OTTAWA – The federal government says it will introduce a mandatory buyback of assault weapons, an expanded list of banned “assault-style” firearms, and give provinces the power to ban firearms after failed efforts to deliver that power to cities.
And he’s asking provinces like Ontario to come to the table.
Public Safety Minister Marco Mendicino acknowledged Wednesday that Prime Minister Doug Ford has resisted calls from cities like Toronto to ban firearms.
“My message is, let’s work together. Let’s find ways to get guns and other weapons off the streets, ”Mendicino said.
“This is a government that is prepared to take the necessary steps. We have already implemented some additional restrictions and bans for assault weapons. We ban 1,500 of them and are prepared to do more. We need to do more. “
The speech at the government throne on Wednesday said that “gun violence is increasing in many of our largest cities” and promised renewed action.
But the liberal government will not propose a national ban on firearms, instead promising to “go ahead with any province or territory that wants to ban firearms.”
Mendicino said he is ready to work with all levels of government to make that happen.
“My door is open. If the Québec government wants to work with the federal government to take additional strong action against arms extraction from our communities, we will be there. “
The problem, says gun control advocate Heidi Rathjen, is that no province has demanded the power to ban firearms and many oppose the ban.
Even after a recent series of shootings in Montreal, Quebec Prime Minister François Legault has been unclear whether he would ban the handguns, said Rathjen, founder of the Poly Remembers group.
Cities experiencing gun violence want a national ban, not a piecemeal province-by-province approach, he said.
Rathjen was one of the students who survived the 1989 Polytechnic shooting in Montreal. She was in a nearby study room when Marc Lepine opened fire there, killing 14 women.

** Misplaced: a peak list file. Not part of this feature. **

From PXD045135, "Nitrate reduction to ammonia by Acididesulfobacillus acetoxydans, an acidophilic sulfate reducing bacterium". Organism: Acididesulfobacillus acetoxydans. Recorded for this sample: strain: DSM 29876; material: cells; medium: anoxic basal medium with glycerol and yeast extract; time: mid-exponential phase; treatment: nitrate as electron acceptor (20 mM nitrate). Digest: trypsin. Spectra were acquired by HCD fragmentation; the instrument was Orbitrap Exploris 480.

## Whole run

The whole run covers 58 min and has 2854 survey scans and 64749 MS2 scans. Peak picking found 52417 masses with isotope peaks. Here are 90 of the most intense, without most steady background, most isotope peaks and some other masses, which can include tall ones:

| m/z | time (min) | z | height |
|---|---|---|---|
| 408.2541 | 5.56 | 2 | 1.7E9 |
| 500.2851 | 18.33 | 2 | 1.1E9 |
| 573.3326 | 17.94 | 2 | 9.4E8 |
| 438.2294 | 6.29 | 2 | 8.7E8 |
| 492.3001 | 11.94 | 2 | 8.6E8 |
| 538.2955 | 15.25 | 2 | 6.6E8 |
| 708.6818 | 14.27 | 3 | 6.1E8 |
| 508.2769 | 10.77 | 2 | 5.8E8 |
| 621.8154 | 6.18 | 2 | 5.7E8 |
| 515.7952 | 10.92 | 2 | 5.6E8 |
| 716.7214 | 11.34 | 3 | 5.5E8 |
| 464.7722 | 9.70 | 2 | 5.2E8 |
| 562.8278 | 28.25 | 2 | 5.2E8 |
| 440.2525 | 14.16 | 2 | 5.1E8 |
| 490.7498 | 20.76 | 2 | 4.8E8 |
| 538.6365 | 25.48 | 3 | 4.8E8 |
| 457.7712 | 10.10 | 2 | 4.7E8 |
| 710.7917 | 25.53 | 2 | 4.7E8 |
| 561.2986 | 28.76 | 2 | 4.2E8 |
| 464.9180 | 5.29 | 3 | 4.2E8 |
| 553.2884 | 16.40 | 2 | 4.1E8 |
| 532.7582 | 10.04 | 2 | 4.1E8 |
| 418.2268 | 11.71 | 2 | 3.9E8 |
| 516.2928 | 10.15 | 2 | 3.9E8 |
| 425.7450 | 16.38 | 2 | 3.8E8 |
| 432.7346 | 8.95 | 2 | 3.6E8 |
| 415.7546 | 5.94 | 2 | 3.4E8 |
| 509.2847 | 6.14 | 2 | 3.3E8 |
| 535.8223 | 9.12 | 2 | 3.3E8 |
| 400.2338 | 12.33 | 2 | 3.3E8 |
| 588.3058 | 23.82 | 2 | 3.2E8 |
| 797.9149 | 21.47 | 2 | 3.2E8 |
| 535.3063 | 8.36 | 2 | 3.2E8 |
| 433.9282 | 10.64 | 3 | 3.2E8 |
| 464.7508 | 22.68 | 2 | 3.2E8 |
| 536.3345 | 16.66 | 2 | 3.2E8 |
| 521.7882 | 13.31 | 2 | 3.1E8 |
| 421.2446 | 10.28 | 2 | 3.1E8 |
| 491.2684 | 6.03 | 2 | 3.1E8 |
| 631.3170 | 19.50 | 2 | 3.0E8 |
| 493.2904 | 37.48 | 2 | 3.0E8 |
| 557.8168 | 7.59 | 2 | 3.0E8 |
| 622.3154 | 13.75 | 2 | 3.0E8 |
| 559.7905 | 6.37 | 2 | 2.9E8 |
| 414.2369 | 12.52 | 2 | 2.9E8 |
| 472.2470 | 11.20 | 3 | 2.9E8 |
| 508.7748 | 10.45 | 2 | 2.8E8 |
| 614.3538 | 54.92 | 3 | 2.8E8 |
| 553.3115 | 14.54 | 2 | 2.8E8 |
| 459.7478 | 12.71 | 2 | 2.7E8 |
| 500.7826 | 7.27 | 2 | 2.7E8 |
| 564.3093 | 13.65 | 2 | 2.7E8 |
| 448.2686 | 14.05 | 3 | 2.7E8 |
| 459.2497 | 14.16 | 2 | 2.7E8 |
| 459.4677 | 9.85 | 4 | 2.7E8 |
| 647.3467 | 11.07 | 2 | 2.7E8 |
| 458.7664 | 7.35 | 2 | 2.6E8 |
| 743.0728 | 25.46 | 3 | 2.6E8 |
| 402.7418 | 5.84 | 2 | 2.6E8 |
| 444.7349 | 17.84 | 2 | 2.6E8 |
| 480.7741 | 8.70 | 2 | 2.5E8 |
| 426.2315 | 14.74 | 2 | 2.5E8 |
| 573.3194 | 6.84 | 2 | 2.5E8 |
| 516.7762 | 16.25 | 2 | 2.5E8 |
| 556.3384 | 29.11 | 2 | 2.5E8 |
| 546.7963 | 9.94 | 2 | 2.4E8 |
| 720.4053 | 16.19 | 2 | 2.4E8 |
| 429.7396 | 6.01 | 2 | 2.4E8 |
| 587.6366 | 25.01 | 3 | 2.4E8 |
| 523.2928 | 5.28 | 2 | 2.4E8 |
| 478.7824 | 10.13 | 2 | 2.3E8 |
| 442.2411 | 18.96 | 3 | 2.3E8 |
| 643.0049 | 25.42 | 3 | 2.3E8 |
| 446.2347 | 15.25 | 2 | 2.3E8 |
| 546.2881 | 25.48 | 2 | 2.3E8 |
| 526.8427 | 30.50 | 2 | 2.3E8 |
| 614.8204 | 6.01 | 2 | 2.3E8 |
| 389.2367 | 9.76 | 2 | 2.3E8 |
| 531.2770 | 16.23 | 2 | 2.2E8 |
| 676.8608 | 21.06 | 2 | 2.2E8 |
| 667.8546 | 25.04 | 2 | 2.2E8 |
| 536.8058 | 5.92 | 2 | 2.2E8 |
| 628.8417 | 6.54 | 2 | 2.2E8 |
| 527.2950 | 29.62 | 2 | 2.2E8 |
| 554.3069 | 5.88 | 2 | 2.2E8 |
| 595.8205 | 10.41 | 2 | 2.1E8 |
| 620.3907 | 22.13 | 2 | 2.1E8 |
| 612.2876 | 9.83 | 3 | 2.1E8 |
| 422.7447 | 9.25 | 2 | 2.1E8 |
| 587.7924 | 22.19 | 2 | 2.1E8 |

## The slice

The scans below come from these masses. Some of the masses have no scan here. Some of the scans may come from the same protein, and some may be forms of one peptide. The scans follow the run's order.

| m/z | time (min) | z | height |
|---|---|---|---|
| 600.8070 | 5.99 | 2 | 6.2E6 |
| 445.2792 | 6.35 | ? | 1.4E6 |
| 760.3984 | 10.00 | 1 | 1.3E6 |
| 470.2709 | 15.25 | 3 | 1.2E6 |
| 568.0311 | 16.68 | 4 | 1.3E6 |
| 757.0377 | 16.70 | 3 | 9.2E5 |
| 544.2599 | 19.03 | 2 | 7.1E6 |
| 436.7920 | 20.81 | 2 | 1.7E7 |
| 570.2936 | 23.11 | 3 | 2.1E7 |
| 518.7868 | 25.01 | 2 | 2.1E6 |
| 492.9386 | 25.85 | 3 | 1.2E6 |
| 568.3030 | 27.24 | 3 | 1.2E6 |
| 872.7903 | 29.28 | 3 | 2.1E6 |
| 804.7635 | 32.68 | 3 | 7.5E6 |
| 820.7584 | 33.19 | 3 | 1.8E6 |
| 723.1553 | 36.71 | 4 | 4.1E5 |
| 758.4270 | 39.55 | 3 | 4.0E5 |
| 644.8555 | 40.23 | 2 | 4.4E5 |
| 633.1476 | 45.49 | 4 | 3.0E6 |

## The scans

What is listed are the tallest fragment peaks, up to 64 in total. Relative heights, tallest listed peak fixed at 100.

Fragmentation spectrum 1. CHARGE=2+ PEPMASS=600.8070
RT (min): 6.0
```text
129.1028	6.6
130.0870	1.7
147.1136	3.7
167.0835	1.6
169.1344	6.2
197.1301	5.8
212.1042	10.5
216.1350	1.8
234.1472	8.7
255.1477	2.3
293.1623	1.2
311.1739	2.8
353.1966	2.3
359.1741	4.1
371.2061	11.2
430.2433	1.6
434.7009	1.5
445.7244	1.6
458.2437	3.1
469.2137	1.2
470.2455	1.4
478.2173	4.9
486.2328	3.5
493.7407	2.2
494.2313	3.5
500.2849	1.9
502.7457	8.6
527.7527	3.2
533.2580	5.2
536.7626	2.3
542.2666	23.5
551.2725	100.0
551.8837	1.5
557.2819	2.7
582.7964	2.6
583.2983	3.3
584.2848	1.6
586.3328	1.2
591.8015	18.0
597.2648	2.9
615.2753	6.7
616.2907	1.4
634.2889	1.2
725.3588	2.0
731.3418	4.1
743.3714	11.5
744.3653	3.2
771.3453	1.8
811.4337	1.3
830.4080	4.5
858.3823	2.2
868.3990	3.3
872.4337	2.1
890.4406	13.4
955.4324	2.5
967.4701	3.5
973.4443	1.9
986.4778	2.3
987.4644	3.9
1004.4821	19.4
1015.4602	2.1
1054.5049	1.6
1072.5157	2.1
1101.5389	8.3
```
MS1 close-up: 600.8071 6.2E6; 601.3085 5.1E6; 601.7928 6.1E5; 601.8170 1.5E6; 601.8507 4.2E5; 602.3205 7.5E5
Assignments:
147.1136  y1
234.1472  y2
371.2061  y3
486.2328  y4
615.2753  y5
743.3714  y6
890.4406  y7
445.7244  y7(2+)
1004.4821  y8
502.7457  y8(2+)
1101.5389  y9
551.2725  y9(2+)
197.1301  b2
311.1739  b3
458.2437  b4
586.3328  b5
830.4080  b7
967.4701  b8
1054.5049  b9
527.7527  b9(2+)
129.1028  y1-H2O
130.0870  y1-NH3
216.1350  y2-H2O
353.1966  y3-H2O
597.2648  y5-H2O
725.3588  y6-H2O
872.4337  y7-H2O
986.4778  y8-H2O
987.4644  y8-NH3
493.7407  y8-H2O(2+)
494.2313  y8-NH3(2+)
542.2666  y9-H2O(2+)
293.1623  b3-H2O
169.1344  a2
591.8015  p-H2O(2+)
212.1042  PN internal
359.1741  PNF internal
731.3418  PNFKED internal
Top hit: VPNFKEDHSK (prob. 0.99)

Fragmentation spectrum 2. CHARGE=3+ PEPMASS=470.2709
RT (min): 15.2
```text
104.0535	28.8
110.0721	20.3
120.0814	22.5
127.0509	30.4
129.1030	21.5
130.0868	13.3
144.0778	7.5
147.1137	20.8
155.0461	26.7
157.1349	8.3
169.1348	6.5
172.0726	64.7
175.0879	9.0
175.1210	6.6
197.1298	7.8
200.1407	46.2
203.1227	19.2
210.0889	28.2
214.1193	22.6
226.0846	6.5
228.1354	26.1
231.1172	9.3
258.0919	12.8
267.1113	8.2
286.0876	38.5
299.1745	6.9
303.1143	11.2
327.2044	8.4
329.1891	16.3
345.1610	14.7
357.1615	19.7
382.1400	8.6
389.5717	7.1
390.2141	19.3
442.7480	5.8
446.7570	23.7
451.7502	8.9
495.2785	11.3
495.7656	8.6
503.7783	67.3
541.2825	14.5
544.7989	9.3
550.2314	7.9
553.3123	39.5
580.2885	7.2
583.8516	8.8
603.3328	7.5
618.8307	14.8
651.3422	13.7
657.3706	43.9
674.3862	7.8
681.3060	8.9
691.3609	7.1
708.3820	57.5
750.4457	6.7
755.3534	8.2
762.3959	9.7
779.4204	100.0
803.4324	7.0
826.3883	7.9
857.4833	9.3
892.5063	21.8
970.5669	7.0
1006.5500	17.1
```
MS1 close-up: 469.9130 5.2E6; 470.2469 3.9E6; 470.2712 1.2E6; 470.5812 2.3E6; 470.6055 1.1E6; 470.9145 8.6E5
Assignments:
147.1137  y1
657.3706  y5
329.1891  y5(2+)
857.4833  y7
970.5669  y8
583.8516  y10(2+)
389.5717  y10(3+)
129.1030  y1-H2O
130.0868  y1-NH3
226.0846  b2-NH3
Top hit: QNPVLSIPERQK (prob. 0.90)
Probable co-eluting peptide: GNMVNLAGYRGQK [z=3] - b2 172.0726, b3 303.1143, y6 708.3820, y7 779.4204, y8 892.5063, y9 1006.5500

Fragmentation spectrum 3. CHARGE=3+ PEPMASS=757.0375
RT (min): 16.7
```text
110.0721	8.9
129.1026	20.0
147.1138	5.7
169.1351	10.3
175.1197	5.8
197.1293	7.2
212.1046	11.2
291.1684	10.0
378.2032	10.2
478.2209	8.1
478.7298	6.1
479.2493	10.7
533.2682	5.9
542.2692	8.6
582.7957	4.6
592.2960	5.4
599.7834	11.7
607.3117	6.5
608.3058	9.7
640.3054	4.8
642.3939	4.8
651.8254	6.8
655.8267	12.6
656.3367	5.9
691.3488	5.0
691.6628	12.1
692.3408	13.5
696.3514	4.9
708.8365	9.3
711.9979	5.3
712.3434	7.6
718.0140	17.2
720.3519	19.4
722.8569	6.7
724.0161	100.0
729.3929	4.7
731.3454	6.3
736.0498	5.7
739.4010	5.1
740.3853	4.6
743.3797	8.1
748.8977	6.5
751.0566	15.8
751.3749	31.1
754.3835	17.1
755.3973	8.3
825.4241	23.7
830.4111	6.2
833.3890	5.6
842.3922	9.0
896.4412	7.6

“The refrain of wanting to ‘work with any province that wants to take firearms off the streets’ is basically that the federal government says that it does not intend to legislate to counter the proliferation of legal firearms and that it will depend on the provinces to do the heavy lifting, even though no provincial government has shown an interest in doing it, “Rathjen said.
“From our perspective, insisting on pushing the local / provincial approach pretty much guarantees that nothing will happen.”
A senior federal government official admitted that the previous offer to give power to municipalities, which are under the jurisdiction of the provinces, had not worked to promote the ban on firearms.
Mendicino insists that he is willing to speak to all levels of government.
However, a spokeswoman for Ontario Attorney General Sylvia Jones said she recently met with Mendicino and pledged to work with Ottawa on “shared priorities when it comes to addressing gun and gang violence, including more investment. and tools for law enforcement and prosecutions, as well as other tailored legislative reforms. “
But Stephen Warner made it clear that the province of Ontario is not considering a ban on firearms and said the progressive conservative government’s focus is “on action that makes a real difference” in reducing gun violence and gangs.
“The statistics are clear, 80 percent of the weapons used in crime are obtained through illegal means, including from across the border, and half of the gun-related deaths in Ontario are gang-related,” he said Warner.
Mendicino, a former federal Crown prosecutor, said he raised the issue of greater joint collaboration with the United States in the fight against arms smuggling.
The liberal electoral platform made several other promises to toughen gun control laws, including requiring owners of prohibited assault weapons to “sell the firearm to the government for destruction and just compensation or to make it full and complete. permanently inoperative in government. ” expenses.”
The latest measure was not explicitly included in the throne speech, but the top federal official told the Star if and how to do it, and how much it would cost, is a “live discussion” within the government.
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